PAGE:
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Investment bankers are, essentially, middlemen. Bankers connect the sellers of a company with a buyer and advise them through the deal process. Your responsibilities as a junior member of the deal team will mainly revolve around creating pitch books and financial models. You will occasionally have the opportunity to interact with clients, but this is often limited at the analyst and associate levels. As you progress in your career, your responsibilities will change in this respect. As a more senior member of a deal team you will find yourself interacting with clients more often. Investment banking, at the highest levels, often revolves around the relationships between senior bankers and the management teams of corporations.

Here are some quotes taken from WSO’s guide, "A Look Behind the Wall":

Quote:

Each deal team has an MD, Director/Senior VP (different terms at different banks), VP, Associate and Analyst; sometimes it's just an MD, VP, Associate and Analyst and on small deals it might just be a MD, VP and Analyst or MD, Associate and Analyst.

The MD doesn't do much beyond the initial deal sourcing. The most senior person on the team "runs" the deal, reviews all materials, speaks with the client and contacts the buyers if it's a sellside M&A deal.

Standard work style: Analyst creates first draft of presentation or analysis and shows it to Associate. Associate comes back with changes. Analyst makes changes and shows it to Associate again. Associate comes back with more changes, Analyst makes them and then VP sees it and makes changes. Associate/Analyst make changes, VP reviews again and makes more changes, Associate/Analyst make changes, then MD reviews and suggests changes and Associate/Analyst make changes. Rinse and repeat.

And here is an example of a day as an analyst:

Quote:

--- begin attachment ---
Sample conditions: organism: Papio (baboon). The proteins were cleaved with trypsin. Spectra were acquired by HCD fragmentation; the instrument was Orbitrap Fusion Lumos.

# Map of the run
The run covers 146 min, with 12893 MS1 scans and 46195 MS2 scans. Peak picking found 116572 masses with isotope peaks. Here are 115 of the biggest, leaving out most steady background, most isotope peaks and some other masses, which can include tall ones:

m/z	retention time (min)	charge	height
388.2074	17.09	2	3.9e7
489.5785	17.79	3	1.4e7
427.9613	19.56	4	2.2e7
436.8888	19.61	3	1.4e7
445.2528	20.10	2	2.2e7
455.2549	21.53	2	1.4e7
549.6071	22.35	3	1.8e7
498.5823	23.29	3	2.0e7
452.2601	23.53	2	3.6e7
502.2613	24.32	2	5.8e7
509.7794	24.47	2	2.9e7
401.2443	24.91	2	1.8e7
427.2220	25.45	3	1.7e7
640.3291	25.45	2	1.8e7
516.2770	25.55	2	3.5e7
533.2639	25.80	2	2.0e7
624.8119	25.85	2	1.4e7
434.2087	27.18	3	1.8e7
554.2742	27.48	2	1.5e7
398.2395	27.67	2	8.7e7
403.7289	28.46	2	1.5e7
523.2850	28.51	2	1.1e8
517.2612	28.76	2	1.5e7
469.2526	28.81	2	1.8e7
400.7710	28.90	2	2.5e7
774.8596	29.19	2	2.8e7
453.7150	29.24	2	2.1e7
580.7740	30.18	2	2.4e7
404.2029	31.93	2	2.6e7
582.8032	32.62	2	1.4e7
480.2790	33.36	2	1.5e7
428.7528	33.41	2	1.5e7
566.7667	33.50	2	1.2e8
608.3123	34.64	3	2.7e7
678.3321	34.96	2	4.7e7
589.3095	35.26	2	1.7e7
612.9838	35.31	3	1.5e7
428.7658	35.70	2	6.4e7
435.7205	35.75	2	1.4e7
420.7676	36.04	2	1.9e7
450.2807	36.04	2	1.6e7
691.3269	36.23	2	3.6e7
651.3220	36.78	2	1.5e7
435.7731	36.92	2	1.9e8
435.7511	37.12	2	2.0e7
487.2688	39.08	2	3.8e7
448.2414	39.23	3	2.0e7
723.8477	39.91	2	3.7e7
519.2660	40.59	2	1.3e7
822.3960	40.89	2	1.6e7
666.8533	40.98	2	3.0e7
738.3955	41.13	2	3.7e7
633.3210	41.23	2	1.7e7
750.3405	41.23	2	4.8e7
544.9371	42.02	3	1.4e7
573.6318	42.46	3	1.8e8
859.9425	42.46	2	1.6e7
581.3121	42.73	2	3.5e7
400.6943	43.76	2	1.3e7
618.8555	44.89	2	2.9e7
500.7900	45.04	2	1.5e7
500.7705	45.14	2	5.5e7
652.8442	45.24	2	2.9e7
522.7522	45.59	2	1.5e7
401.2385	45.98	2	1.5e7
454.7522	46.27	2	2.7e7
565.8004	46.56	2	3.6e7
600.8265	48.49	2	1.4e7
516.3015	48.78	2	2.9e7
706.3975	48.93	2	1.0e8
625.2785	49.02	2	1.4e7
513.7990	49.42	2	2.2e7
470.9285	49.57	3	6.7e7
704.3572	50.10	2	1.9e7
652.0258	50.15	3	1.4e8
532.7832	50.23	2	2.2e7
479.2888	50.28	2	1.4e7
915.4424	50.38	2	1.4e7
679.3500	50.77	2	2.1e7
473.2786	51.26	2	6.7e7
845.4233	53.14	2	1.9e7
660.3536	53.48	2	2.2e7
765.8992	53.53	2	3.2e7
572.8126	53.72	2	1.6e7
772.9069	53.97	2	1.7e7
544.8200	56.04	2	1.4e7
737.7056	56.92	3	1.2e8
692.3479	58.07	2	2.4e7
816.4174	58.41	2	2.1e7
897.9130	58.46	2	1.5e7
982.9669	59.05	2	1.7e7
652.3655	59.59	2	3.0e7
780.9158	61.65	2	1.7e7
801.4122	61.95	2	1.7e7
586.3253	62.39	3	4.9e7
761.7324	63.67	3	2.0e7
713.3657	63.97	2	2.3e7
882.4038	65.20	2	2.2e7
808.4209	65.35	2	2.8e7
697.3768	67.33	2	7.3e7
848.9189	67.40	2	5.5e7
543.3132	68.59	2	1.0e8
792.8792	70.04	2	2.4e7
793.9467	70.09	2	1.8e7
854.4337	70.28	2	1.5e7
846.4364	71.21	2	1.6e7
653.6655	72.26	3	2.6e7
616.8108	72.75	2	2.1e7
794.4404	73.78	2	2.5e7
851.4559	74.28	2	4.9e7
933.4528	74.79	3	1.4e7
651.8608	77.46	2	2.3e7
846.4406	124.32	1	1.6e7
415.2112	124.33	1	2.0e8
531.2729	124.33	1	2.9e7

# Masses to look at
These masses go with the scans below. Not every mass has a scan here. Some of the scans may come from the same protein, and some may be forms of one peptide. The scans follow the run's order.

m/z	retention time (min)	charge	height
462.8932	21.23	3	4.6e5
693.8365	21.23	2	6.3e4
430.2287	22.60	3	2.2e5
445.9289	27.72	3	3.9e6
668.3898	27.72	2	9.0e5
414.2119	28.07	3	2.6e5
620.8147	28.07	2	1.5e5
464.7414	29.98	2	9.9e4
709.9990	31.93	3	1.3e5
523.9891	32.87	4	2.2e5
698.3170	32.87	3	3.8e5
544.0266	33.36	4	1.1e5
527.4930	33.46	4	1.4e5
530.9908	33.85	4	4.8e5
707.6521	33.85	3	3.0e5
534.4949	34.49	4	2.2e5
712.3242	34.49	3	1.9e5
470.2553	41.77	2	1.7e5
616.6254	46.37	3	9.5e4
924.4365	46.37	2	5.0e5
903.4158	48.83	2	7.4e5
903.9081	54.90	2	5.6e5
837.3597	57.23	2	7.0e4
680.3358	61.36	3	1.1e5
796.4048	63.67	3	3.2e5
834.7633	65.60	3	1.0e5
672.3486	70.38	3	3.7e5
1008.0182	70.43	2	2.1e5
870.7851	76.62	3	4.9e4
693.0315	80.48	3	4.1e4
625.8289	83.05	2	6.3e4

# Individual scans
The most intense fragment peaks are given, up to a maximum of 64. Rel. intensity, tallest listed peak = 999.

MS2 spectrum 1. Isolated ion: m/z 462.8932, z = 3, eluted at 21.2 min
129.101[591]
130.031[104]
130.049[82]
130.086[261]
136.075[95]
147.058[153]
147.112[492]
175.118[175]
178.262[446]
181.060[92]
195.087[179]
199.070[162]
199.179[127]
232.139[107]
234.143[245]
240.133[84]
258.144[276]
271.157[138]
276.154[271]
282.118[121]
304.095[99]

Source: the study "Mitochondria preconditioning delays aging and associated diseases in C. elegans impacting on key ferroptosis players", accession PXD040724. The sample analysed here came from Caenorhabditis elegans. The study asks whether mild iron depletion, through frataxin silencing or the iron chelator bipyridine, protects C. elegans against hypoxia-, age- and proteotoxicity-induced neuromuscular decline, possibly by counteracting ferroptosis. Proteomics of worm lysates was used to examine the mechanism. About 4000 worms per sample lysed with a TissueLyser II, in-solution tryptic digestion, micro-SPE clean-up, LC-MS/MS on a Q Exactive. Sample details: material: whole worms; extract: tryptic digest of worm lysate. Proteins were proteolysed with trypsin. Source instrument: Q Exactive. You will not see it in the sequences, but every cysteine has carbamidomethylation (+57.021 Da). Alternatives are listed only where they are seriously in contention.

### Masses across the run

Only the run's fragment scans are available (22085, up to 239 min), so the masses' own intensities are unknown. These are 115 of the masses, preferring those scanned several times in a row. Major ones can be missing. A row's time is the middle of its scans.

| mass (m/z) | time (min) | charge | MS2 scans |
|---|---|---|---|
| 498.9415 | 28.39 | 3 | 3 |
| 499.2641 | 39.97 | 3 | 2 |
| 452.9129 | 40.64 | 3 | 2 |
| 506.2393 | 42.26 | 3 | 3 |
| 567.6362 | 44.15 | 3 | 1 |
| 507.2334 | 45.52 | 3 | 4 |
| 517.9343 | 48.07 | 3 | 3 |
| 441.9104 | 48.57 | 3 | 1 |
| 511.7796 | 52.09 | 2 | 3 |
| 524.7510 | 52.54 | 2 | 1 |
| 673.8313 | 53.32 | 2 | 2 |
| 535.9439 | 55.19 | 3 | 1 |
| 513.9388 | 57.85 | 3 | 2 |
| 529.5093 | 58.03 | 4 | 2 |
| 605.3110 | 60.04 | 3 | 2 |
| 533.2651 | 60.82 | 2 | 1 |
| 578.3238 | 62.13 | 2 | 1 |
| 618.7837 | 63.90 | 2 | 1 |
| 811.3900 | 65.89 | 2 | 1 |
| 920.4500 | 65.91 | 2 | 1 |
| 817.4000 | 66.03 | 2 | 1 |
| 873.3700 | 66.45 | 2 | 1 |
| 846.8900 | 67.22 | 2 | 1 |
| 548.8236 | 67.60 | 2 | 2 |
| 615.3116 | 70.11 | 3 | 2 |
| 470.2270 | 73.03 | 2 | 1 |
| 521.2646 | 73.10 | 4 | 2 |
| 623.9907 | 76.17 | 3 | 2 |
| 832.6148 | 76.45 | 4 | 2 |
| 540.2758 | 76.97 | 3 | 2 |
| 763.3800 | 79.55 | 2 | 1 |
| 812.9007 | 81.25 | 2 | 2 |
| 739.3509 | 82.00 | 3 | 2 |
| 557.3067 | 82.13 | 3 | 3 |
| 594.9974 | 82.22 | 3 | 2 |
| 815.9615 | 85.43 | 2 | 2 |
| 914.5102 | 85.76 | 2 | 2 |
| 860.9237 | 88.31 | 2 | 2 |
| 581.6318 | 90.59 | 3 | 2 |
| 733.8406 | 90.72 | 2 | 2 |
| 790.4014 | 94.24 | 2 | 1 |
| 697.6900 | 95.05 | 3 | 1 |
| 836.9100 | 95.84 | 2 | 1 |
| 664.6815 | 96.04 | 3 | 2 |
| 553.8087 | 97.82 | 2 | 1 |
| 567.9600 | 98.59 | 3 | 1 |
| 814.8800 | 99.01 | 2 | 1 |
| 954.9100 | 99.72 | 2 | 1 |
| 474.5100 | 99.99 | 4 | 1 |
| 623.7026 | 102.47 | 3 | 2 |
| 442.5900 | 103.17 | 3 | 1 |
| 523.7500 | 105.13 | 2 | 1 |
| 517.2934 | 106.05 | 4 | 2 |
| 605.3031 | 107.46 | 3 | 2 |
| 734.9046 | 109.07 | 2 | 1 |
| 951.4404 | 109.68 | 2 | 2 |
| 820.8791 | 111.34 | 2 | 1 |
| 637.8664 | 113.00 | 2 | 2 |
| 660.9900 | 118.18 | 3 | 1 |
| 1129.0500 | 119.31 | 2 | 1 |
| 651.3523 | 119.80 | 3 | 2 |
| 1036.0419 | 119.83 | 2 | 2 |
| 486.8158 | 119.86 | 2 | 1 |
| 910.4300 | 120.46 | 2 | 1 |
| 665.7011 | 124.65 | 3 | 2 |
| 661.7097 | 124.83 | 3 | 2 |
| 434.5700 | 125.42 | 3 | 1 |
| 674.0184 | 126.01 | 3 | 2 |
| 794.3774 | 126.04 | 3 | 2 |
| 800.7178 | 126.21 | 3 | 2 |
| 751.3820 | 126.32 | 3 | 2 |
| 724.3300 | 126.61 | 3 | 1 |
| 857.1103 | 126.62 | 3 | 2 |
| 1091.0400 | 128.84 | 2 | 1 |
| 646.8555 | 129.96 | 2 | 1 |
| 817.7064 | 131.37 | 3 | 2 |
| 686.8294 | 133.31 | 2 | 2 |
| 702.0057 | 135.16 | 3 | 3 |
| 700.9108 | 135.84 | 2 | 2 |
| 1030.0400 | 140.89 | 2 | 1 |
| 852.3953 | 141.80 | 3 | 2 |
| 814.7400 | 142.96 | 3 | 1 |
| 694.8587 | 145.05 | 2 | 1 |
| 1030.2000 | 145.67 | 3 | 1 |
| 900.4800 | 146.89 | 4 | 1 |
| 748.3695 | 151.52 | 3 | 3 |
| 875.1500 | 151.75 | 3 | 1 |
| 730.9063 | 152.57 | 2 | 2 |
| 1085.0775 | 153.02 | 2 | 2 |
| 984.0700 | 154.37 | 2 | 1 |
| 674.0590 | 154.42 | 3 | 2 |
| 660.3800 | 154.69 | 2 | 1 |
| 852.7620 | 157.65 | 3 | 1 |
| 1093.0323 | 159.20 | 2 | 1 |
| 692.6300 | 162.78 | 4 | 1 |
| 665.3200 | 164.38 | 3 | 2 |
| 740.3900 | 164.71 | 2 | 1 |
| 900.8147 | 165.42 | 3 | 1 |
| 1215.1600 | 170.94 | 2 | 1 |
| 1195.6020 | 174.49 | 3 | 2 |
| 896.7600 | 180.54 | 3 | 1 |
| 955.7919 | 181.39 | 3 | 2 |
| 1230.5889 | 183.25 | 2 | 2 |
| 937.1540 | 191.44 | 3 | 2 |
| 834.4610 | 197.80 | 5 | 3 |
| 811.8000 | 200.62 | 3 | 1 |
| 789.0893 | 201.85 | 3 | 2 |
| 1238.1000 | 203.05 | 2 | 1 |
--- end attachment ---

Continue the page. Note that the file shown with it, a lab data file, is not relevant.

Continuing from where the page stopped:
• 9:00 AM – No fire drills today, so I get to the office at a normal time. The morning is fairly slow; I'm mostly just making further revisions to the presentation and Offering Memorandum for Client A from yesterday.
    A fire drill is an emergency where the Analyst has to produce something under a very tight deadline (30 minutes to an hour). It's usually client-related and often turns out to be pointless after the fact.
  • 12:00 PM – Multiple requests from different MDs at the same time. One of them wants to see an analysis of some deal-related documents that Client B and the buyer are exchanging.
  • 3:00 PM – Have to run a Premiums Analysis for another potential client, which I'll refer to as Company ARGH because dealing with them is so painful.
    A Premiums Analysis lists all public deals in a certain market (for example, mid-stream oil companies) in a certain deal size range (over $5 billion) in a given time period (since 2006) and establishes the median 1-day, 20-day, 30-day, 60-day (and sometimes even more) premium paid to each seller's share price so that the company in question knows what to expect. The average is usually in the 15-35% range; a company will rarely sell for only 5-10% above its current share price.
  • 6:00 PM – Analysis takes much longer than expected. Onto making revisions to Client C's model since they have once again sent over a flood of additional information throughout the day.
  • 10:00 PM – Finish up work there and discuss ongoing efforts on presentation for Client A with
    Associate. It's only Tuesday and I'm already tired of this week, so I finish up quickly.
  • 1:00 AM – Go home. Changes took longer than expected. That happens a lot in banking.
  • 2:00 AM – Foolishly decide to go work out despite being extremely tired. Thank goodness for 24/7 gyms.
  • 3:00 AM – Get back, even more tired. Write a quick post on Mergers & Inquisitions.
  • 5:00 AM – Pass out and sleep for a few hours.


WSO also offers an original guide to some of the careers on Wall Street, A Look Behind the Wall: An Overview of Six Wall Street Career Paths. This guide will give you a more in-depth view into the traits necessary for breaking into and maintaining a successful career in investment banking, private equity, venture capital, private wealth management, hedge funds, and management consulting. While this guide does not purport to have all the answers, each one of the contributors offers a unique, candid, and personal view of the lifestyles, compensation, and exit opportunities afforded by the careers they have had the opportunity to work in.

Related Discussions on Wall Street Oasis:

-What type of work do first and second year analysts do?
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-The life of an analyst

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